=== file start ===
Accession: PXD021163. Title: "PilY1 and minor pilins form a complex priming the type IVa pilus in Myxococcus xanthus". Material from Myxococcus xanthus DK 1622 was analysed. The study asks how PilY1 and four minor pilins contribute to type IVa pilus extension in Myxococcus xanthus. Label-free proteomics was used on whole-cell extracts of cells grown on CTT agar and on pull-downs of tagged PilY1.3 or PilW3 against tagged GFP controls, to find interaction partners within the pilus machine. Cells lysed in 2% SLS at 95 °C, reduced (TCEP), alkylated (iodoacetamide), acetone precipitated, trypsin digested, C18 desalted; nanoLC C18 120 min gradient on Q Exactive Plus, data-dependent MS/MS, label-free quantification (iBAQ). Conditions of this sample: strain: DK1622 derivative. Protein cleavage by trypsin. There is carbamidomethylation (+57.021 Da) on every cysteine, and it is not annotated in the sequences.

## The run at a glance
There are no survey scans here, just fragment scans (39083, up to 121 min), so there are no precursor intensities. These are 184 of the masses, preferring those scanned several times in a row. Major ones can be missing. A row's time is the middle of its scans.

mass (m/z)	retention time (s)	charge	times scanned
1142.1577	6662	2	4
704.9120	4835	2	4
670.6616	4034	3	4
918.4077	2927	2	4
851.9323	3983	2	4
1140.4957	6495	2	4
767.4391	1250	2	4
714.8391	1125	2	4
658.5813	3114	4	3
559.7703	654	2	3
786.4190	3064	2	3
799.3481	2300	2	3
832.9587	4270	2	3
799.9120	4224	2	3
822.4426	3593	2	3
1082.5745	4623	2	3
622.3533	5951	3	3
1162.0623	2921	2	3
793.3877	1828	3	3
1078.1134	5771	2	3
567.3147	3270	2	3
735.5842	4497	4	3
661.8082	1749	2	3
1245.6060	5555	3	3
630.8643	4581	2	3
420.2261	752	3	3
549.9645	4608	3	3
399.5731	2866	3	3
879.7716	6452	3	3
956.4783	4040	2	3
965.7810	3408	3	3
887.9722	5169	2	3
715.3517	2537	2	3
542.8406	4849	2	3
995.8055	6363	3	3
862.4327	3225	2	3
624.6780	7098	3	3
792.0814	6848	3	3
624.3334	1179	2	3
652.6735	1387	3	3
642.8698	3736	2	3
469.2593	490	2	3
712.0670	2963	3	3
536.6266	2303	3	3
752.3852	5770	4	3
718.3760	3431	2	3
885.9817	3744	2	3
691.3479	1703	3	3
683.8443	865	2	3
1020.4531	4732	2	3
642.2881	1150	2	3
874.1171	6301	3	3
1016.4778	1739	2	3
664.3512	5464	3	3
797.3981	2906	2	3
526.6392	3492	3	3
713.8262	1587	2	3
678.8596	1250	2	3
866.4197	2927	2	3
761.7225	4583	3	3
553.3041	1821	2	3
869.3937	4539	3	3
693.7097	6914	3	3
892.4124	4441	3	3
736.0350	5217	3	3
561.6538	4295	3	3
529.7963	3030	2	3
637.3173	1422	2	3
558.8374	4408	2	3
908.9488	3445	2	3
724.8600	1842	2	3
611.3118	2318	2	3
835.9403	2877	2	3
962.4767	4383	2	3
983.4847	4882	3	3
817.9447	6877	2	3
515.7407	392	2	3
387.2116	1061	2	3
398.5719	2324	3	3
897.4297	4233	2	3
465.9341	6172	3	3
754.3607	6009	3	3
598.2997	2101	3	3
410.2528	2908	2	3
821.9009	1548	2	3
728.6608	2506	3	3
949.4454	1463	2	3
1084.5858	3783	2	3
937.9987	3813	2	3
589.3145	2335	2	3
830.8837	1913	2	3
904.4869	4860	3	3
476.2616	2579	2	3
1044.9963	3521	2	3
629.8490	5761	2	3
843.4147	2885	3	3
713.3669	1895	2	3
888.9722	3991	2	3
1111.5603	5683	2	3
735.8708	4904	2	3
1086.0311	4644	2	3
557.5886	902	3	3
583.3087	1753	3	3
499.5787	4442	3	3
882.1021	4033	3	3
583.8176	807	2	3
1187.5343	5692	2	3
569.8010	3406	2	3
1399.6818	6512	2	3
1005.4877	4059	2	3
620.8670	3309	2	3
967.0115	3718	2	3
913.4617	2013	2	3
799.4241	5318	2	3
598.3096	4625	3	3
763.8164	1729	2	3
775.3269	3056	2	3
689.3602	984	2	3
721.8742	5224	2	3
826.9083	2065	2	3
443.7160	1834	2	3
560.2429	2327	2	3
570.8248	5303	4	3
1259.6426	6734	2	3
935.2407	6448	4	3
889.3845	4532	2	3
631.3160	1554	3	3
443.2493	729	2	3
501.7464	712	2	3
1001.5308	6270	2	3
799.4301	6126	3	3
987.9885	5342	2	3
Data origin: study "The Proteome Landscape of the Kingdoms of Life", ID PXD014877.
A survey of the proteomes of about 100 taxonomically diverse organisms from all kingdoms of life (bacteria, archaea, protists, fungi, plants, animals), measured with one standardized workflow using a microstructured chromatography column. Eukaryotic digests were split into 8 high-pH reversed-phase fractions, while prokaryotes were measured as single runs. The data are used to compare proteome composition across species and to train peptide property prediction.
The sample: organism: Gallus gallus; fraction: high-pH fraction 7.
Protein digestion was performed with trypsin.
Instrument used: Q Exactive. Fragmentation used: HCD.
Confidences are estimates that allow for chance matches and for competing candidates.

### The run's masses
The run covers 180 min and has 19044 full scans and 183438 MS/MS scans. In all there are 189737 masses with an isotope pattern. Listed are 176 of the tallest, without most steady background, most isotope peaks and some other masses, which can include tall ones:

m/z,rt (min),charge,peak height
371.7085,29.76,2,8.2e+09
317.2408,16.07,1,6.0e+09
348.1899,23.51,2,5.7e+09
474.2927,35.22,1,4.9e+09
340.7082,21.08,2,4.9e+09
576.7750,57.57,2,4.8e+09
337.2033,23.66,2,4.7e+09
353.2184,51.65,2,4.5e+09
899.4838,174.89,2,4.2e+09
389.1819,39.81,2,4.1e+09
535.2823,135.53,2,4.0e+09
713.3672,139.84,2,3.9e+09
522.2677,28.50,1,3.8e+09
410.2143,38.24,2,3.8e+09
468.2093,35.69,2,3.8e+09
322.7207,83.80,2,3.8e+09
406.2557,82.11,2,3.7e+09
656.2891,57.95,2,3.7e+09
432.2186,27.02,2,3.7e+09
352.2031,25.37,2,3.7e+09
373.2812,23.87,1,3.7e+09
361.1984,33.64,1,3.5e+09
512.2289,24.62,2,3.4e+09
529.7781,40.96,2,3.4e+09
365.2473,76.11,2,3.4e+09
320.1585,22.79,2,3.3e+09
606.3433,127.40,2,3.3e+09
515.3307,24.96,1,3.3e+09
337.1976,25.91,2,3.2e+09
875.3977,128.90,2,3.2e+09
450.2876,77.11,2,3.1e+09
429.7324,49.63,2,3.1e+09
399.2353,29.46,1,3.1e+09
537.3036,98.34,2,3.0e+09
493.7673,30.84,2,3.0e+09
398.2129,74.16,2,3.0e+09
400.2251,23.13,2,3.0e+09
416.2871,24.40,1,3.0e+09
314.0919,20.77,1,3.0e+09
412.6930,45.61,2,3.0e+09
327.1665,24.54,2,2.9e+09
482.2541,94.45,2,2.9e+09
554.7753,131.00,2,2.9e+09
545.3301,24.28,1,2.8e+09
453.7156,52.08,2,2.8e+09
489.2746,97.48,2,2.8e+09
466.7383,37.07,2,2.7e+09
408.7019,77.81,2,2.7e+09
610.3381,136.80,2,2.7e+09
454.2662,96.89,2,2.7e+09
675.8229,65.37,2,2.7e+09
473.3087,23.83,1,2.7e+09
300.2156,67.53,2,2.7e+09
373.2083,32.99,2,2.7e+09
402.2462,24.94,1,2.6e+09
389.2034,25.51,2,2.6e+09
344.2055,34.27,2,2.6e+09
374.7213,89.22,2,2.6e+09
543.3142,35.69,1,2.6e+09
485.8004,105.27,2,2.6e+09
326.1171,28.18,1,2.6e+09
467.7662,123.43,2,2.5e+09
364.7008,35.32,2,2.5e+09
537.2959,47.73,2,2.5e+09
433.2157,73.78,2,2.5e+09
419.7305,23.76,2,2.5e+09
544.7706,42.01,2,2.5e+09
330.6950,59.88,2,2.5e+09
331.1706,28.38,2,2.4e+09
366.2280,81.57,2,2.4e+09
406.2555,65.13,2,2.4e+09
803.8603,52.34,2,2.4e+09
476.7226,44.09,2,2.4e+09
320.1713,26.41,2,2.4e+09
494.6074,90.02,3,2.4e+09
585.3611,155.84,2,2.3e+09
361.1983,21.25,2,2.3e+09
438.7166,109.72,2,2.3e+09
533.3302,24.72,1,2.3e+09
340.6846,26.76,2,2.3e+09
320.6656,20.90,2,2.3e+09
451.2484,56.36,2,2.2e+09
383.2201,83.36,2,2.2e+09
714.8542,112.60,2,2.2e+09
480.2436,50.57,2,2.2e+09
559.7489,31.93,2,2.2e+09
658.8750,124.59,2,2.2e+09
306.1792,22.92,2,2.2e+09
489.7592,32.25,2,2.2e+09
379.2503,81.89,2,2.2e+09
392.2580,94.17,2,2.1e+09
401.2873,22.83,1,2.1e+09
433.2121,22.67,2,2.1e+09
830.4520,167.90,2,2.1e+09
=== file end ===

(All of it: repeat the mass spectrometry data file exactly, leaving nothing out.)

Accession: PXD021163. Title: "PilY1 and minor pilins form a complex priming the type IVa pilus in Myxococcus xanthus". Material from Myxococcus xanthus DK 1622 was analysed. The study asks how PilY1 and four minor pilins contribute to type IVa pilus extension in Myxococcus xanthus. Label-free proteomics was used on whole-cell extracts of cells grown on CTT agar and on pull-downs of tagged PilY1.3 or PilW3 against tagged GFP controls, to find interaction partners within the pilus machine. Cells lysed in 2% SLS at 95 °C, reduced (TCEP), alkylated (iodoacetamide), acetone precipitated, trypsin digested, C18 desalted; nanoLC C18 120 min gradient on Q Exactive Plus, data-dependent MS/MS, label-free quantification (iBAQ). Conditions of this sample: strain: DK1622 derivative. Protein cleavage by trypsin. There is carbamidomethylation (+57.021 Da) on every cysteine, and it is not annotated in the sequences.

## The run at a glance
There are no survey scans here, just fragment scans (39083, up to 121 min), so there are no precursor intensities. These are 184 of the masses, preferring those scanned several times in a row. Major ones can be missing. A row's time is the middle of its scans.

mass (m/z)	retention time (s)	charge	times scanned
1142.1577	6662	2	4
704.9120	4835	2	4
670.6616	4034	3	4
918.4077	2927	2	4
851.9323	3983	2	4
1140.4957	6495	2	4
767.4391	1250	2	4
714.8391	1125	2	4
658.5813	3114	4	3
559.7703	654	2	3
786.4190	3064	2	3
799.3481	2300	2	3
832.9587	4270	2	3
799.9120	4224	2	3
822.4426	3593	2	3
1082.5745	4623	2	3
622.3533	5951	3	3
1162.0623	2921	2	3
793.3877	1828	3	3
1078.1134	5771	2	3
567.3147	3270	2	3
735.5842	4497	4	3
661.8082	1749	2	3
1245.6060	5555	3	3
630.8643	4581	2	3
420.2261	752	3	3
549.9645	4608	3	3
399.5731	2866	3	3
879.7716	6452	3	3
956.4783	4040	2	3
965.7810	3408	3	3
887.9722	5169	2	3
715.3517	2537	2	3
542.8406	4849	2	3
995.8055	6363	3	3
862.4327	3225	2	3
624.6780	7098	3	3
792.0814	6848	3	3
624.3334	1179	2	3
652.6735	1387	3	3
642.8698	3736	2	3
469.2593	490	2	3
712.0670	2963	3	3
536.6266	2303	3	3
752.3852	5770	4	3
718.3760	3431	2	3
885.9817	3744	2	3
691.3479	1703	3	3
683.8443	865	2	3
1020.4531	4732	2	3
642.2881	1150	2	3
874.1171	6301	3	3
1016.4778	1739	2	3
664.3512	5464	3	3
797.3981	2906	2	3
526.6392	3492	3	3
713.8262	1587	2	3
678.8596	1250	2	3
866.4197	2927	2	3
761.7225	4583	3	3
553.3041	1821	2	3
869.3937	4539	3	3
693.7097	6914	3	3
892.4124	4441	3	3
736.0350	5217	3	3
561.6538	4295	3	3
529.7963	3030	2	3
637.3173	1422	2	3
558.8374	4408	2	3
908.9488	3445	2	3
724.8600	1842	2	3
611.3118	2318	2	3
835.9403	2877	2	3
962.4767	4383	2	3
983.4847	4882	3	3
817.9447	6877	2	3
515.7407	392	2	3
387.2116	1061	2	3
398.5719	2324	3	3
897.4297	4233	2	3
465.9341	6172	3	3
754.3607	6009	3	3
598.2997	2101	3	3
410.2528	2908	2	3
821.9009	1548	2	3
728.6608	2506	3	3
949.4454	1463	2	3
1084.5858	3783	2	3
937.9987	3813	2	3
589.3145	2335	2	3
830.8837	1913	2	3
904.4869	4860	3	3
476.2616	2579	2	3
1044.9963	3521	2	3
629.8490	5761	2	3
843.4147	2885	3	3
713.3669	1895	2	3
888.9722	3991	2	3
1111.5603	5683	2	3
735.8708	4904	2	3
1086.0311	4644	2	3
557.5886	902	3	3
583.3087	1753	3	3
499.5787	4442	3	3
882.1021	4033	3	3
583.8176	807	2	3
1187.5343	5692	2	3
569.8010	3406	2	3
1399.6818	6512	2	3
1005.4877	4059	2	3
620.8670	3309	2	3
967.0115	3718	2	3
913.4617	2013	2	3
799.4241	5318	2	3
598.3096	4625	3	3
763.8164	1729	2	3
775.3269	3056	2	3
689.3602	984	2	3
721.8742	5224	2	3
826.9083	2065	2	3
443.7160	1834	2	3
560.2429	2327	2	3
570.8248	5303	4	3
1259.6426	6734	2	3
935.2407	6448	4	3
889.3845	4532	2	3
631.3160	1554	3	3
443.2493	729	2	3
501.7464	712	2	3
1001.5308	6270	2	3
799.4301	6126	3	3
987.9885	5342	2	3
Data origin: study "The Proteome Landscape of the Kingdoms of Life", ID PXD014877.
A survey of the proteomes of about 100 taxonomically diverse organisms from all kingdoms of life (bacteria, archaea, protists, fungi, plants, animals), measured with one standardized workflow using a microstructured chromatography column. Eukaryotic digests were split into 8 high-pH reversed-phase fractions, while prokaryotes were measured as single runs. The data are used to compare proteome composition across species and to train peptide property prediction.
The sample: organism: Gallus gallus; fraction: high-pH fraction 7.
Protein digestion was performed with trypsin.
Instrument used: Q Exactive. Fragmentation used: HCD.
Confidences are estimates that allow for chance matches and for competing candidates.

### The run's masses
The run covers 180 min and has 19044 full scans and 183438 MS/MS scans. In all there are 189737 masses with an isotope pattern. Listed are 176 of the tallest, without most steady background, most isotope peaks and some other masses, which can include tall ones:

m/z,rt (min),charge,peak height
371.7085,29.76,2,8.2e+09
317.2408,16.07,1,6.0e+09
348.1899,23.51,2,5.7e+09
474.2927,35.22,1,4.9e+09
340.7082,21.08,2,4.9e+09
576.7750,57.57,2,4.8e+09
337.2033,23.66,2,4.7e+09
353.2184,51.65,2,4.5e+09
899.4838,174.89,2,4.2e+09
389.1819,39.81,2,4.1e+09
535.2823,135.53,2,4.0e+09
713.3672,139.84,2,3.9e+09
522.2677,28.50,1,3.8e+09
410.2143,38.24,2,3.8e+09
468.2093,35.69,2,3.8e+09
322.7207,83.80,2,3.8e+09
406.2557,82.11,2,3.7e+09
656.2891,57.95,2,3.7e+09
432.2186,27.02,2,3.7e+09
352.2031,25.37,2,3.7e+09
373.2812,23.87,1,3.7e+09
361.1984,33.64,1,3.5e+09
512.2289,24.62,2,3.4e+09
529.7781,40.96,2,3.4e+09
365.2473,76.11,2,3.4e+09
320.1585,22.79,2,3.3e+09
606.3433,127.40,2,3.3e+09
515.3307,24.96,1,3.3e+09
337.1976,25.91,2,3.2e+09
875.3977,128.90,2,3.2e+09
450.2876,77.11,2,3.1e+09
429.7324,49.63,2,3.1e+09
399.2353,29.46,1,3.1e+09
537.3036,98.34,2,3.0e+09
493.7673,30.84,2,3.0e+09
398.2129,74.16,2,3.0e+09
400.2251,23.13,2,3.0e+09
416.2871,24.40,1,3.0e+09
314.0919,20.77,1,3.0e+09
412.6930,45.61,2,3.0e+09
327.1665,24.54,2,2.9e+09
482.2541,94.45,2,2.9e+09
554.7753,131.00,2,2.9e+09
545.3301,24.28,1,2.8e+09
453.7156,52.08,2,2.8e+09
489.2746,97.48,2,2.8e+09
466.7383,37.07,2,2.7e+09
408.7019,77.81,2,2.7e+09
610.3381,136.80,2,2.7e+09
454.2662,96.89,2,2.7e+09
675.8229,65.37,2,2.7e+09
473.3087,23.83,1,2.7e+09
300.2156,67.53,2,2.7e+09
373.2083,32.99,2,2.7e+09
402.2462,24.94,1,2.6e+09
389.2034,25.51,2,2.6e+09
344.2055,34.27,2,2.6e+09
374.7213,89.22,2,2.6e+09
543.3142,35.69,1,2.6e+09
485.8004,105.27,2,2.6e+09
326.1171,28.18,1,2.6e+09
467.7662,123.43,2,2.5e+09
364.7008,35.32,2,2.5e+09
537.2959,47.73,2,2.5e+09
433.2157,73.78,2,2.5e+09
419.7305,23.76,2,2.5e+09
544.7706,42.01,2,2.5e+09
330.6950,59.88,2,2.5e+09
331.1706,28.38,2,2.4e+09
366.2280,81.57,2,2.4e+09
406.2555,65.13,2,2.4e+09
803.8603,52.34,2,2.4e+09
476.7226,44.09,2,2.4e+09
320.1713,26.41,2,2.4e+09
494.6074,90.02,3,2.4e+09
585.3611,155.84,2,2.3e+09
361.1983,21.25,2,2.3e+09
438.7166,109.72,2,2.3e+09
533.3302,24.72,1,2.3e+09
340.6846,26.76,2,2.3e+09
320.6656,20.90,2,2.3e+09
451.2484,56.36,2,2.2e+09
383.2201,83.36,2,2.2e+09
714.8542,112.60,2,2.2e+09
480.2436,50.57,2,2.2e+09
559.7489,31.93,2,2.2e+09
658.8750,124.59,2,2.2e+09
306.1792,22.92,2,2.2e+09
489.7592,32.25,2,2.2e+09
379.2503,81.89,2,2.2e+09
392.2580,94.17,2,2.1e+09
401.2873,22.83,1,2.1e+09
433.2121,22.67,2,2.1e+09
830.4520,167.90,2,2.1e+09